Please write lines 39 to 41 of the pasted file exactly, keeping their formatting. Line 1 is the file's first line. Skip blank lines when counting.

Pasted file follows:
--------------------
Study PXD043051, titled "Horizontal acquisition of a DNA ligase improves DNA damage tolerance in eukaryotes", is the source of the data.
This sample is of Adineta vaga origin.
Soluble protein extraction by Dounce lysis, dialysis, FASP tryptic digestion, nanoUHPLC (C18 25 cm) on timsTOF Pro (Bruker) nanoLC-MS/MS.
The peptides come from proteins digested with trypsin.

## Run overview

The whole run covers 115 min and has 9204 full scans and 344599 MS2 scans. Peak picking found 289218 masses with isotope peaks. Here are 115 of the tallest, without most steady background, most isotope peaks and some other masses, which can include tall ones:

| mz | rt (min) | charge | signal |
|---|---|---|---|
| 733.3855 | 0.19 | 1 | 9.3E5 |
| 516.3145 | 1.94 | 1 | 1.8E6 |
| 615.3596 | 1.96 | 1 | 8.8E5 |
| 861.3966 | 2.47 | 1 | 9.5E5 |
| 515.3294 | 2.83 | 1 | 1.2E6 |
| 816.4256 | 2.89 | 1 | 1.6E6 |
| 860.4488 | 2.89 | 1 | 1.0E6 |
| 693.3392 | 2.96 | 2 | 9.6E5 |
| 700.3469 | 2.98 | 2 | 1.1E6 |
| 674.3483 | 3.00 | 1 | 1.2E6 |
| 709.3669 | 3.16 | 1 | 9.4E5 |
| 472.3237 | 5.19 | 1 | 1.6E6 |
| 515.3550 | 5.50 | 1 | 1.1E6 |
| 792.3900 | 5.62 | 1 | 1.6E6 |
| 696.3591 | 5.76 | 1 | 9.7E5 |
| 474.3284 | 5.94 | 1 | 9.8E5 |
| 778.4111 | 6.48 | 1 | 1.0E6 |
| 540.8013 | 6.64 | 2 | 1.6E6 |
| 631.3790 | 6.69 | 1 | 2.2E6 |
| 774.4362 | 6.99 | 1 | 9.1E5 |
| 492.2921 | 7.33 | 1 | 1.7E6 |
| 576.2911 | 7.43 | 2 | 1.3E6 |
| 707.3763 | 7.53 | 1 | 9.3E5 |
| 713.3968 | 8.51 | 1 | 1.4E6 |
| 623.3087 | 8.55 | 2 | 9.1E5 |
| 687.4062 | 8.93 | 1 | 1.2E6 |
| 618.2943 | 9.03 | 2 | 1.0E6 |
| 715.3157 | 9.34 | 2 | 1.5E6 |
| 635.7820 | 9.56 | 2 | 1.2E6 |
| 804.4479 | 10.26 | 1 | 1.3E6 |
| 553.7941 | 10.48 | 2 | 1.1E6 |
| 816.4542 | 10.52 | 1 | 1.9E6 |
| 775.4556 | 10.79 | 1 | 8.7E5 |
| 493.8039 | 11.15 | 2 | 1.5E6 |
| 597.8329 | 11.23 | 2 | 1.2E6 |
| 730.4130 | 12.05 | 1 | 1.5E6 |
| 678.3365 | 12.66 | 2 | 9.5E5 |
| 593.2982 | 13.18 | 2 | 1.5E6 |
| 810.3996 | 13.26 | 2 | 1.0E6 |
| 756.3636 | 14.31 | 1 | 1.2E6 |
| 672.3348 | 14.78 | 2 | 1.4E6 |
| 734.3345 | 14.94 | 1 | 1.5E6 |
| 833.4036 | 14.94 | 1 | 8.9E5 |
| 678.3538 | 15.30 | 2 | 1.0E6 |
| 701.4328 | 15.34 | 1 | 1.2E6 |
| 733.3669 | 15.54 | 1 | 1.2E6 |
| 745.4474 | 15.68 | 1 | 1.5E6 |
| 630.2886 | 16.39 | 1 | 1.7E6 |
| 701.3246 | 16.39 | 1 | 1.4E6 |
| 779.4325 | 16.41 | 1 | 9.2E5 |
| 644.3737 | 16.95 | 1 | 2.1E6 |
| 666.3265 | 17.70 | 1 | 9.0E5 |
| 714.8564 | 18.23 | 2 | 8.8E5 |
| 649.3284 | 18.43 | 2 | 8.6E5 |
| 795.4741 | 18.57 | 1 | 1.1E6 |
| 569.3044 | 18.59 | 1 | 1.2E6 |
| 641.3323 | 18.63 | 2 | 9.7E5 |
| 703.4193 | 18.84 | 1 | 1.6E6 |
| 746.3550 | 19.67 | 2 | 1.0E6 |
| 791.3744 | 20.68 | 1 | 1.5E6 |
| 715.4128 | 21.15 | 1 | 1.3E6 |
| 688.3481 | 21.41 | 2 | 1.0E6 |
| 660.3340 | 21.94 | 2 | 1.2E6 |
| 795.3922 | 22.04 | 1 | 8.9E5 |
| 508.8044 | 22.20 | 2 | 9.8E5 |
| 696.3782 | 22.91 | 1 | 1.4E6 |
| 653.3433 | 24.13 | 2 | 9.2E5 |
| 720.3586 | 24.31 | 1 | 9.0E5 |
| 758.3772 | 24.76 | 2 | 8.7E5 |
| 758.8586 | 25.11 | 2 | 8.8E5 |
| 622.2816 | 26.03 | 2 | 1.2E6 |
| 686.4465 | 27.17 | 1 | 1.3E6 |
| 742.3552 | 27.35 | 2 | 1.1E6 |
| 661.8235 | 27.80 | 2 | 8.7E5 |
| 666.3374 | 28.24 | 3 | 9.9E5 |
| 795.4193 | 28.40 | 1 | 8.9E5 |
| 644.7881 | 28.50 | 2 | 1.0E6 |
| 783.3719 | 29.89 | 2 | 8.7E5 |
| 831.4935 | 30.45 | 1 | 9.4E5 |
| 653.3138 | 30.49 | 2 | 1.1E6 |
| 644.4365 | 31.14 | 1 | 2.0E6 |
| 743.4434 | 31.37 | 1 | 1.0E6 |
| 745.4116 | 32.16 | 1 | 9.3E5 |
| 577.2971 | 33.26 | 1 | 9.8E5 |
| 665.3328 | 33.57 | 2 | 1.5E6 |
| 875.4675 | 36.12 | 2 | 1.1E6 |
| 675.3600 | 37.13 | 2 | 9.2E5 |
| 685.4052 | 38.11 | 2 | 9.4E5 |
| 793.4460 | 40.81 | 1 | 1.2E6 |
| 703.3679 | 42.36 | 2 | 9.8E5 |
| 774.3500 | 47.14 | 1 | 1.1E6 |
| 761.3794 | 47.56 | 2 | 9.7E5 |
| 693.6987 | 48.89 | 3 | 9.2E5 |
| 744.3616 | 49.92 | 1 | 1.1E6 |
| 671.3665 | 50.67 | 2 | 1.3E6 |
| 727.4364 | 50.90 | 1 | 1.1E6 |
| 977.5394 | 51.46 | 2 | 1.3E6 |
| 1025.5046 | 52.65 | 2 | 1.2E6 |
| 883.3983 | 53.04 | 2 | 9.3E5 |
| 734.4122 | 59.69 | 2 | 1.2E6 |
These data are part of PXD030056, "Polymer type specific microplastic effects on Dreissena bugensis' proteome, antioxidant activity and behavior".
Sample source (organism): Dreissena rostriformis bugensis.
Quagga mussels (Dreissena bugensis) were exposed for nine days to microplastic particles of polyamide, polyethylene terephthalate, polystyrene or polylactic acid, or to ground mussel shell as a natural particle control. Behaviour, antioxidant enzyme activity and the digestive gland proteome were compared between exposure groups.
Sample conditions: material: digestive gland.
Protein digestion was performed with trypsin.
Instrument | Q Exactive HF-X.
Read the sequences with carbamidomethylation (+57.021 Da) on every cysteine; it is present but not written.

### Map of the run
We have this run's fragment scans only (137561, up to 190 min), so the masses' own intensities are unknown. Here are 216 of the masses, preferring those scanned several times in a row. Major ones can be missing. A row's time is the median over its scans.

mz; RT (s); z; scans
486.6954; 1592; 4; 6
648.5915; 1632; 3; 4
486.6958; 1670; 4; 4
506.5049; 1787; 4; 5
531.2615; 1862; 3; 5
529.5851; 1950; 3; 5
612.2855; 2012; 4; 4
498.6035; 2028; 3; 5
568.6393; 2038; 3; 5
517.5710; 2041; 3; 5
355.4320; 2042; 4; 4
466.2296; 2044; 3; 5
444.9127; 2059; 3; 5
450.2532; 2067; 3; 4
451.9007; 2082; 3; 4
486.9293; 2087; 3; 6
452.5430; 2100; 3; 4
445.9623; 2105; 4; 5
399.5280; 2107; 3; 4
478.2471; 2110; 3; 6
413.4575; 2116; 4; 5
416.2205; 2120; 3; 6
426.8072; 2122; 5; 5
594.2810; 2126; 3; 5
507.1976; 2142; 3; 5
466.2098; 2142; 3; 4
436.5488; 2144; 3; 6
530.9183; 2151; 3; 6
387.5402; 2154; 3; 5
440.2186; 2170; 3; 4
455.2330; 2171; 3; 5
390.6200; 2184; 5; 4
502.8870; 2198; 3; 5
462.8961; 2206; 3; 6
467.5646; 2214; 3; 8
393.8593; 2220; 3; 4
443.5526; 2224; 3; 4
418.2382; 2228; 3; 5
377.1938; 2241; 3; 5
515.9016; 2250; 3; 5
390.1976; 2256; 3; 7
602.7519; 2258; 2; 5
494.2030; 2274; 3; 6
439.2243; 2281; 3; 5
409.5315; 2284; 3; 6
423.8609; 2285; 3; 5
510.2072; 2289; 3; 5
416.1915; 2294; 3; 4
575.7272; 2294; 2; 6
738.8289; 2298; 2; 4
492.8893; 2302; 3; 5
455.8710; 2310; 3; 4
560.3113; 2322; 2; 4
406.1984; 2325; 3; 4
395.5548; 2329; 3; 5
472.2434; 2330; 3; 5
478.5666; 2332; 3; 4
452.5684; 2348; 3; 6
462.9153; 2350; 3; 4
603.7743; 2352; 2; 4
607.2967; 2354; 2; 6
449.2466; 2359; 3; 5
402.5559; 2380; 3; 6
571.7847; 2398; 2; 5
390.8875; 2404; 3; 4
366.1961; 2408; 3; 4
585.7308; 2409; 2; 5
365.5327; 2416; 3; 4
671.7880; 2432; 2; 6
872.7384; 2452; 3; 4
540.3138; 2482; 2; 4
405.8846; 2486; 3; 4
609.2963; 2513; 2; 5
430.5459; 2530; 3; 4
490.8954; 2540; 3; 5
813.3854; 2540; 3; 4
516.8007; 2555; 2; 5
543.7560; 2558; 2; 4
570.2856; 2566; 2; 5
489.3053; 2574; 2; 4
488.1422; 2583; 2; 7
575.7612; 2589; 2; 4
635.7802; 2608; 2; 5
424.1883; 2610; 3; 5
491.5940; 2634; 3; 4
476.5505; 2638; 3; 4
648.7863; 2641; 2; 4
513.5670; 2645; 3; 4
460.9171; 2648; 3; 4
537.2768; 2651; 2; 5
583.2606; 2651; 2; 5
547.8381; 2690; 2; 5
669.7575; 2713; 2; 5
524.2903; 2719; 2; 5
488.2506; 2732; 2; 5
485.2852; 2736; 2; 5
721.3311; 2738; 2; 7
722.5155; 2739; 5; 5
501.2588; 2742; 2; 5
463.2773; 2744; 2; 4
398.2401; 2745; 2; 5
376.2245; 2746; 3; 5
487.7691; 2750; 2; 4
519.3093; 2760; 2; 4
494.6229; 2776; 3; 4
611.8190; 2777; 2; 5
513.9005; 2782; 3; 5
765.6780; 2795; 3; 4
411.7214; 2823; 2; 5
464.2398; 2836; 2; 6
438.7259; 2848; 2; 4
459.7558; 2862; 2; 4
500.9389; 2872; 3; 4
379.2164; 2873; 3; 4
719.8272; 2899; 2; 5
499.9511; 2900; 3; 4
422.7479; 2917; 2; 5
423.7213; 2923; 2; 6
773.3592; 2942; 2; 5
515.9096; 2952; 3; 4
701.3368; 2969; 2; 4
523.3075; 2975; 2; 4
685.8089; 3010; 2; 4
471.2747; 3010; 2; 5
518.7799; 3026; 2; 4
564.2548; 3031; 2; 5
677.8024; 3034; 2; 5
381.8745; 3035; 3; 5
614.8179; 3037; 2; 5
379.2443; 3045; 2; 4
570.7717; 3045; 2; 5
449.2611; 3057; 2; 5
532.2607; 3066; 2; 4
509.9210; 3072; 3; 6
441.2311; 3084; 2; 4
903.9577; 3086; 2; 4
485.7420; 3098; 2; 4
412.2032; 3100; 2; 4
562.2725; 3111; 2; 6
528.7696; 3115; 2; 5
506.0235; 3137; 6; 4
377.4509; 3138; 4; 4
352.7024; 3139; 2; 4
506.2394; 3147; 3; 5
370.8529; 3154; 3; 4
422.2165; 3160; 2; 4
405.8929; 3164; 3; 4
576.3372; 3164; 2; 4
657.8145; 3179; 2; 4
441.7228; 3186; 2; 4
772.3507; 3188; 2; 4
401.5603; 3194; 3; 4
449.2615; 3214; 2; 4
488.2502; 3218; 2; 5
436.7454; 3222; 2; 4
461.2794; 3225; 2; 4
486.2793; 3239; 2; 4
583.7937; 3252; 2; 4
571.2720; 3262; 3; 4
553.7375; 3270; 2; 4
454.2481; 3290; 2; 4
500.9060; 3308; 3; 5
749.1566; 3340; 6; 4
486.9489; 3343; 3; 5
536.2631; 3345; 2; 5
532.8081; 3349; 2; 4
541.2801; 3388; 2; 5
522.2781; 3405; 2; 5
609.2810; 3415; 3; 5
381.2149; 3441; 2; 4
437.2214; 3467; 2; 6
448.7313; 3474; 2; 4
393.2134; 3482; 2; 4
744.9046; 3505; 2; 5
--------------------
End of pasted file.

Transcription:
| 553.7941 | 10.48 | 2 | 1.1E6 |
| 816.4542 | 10.52 | 1 | 1.9E6 |
| 775.4556 | 10.79 | 1 | 8.7E5 |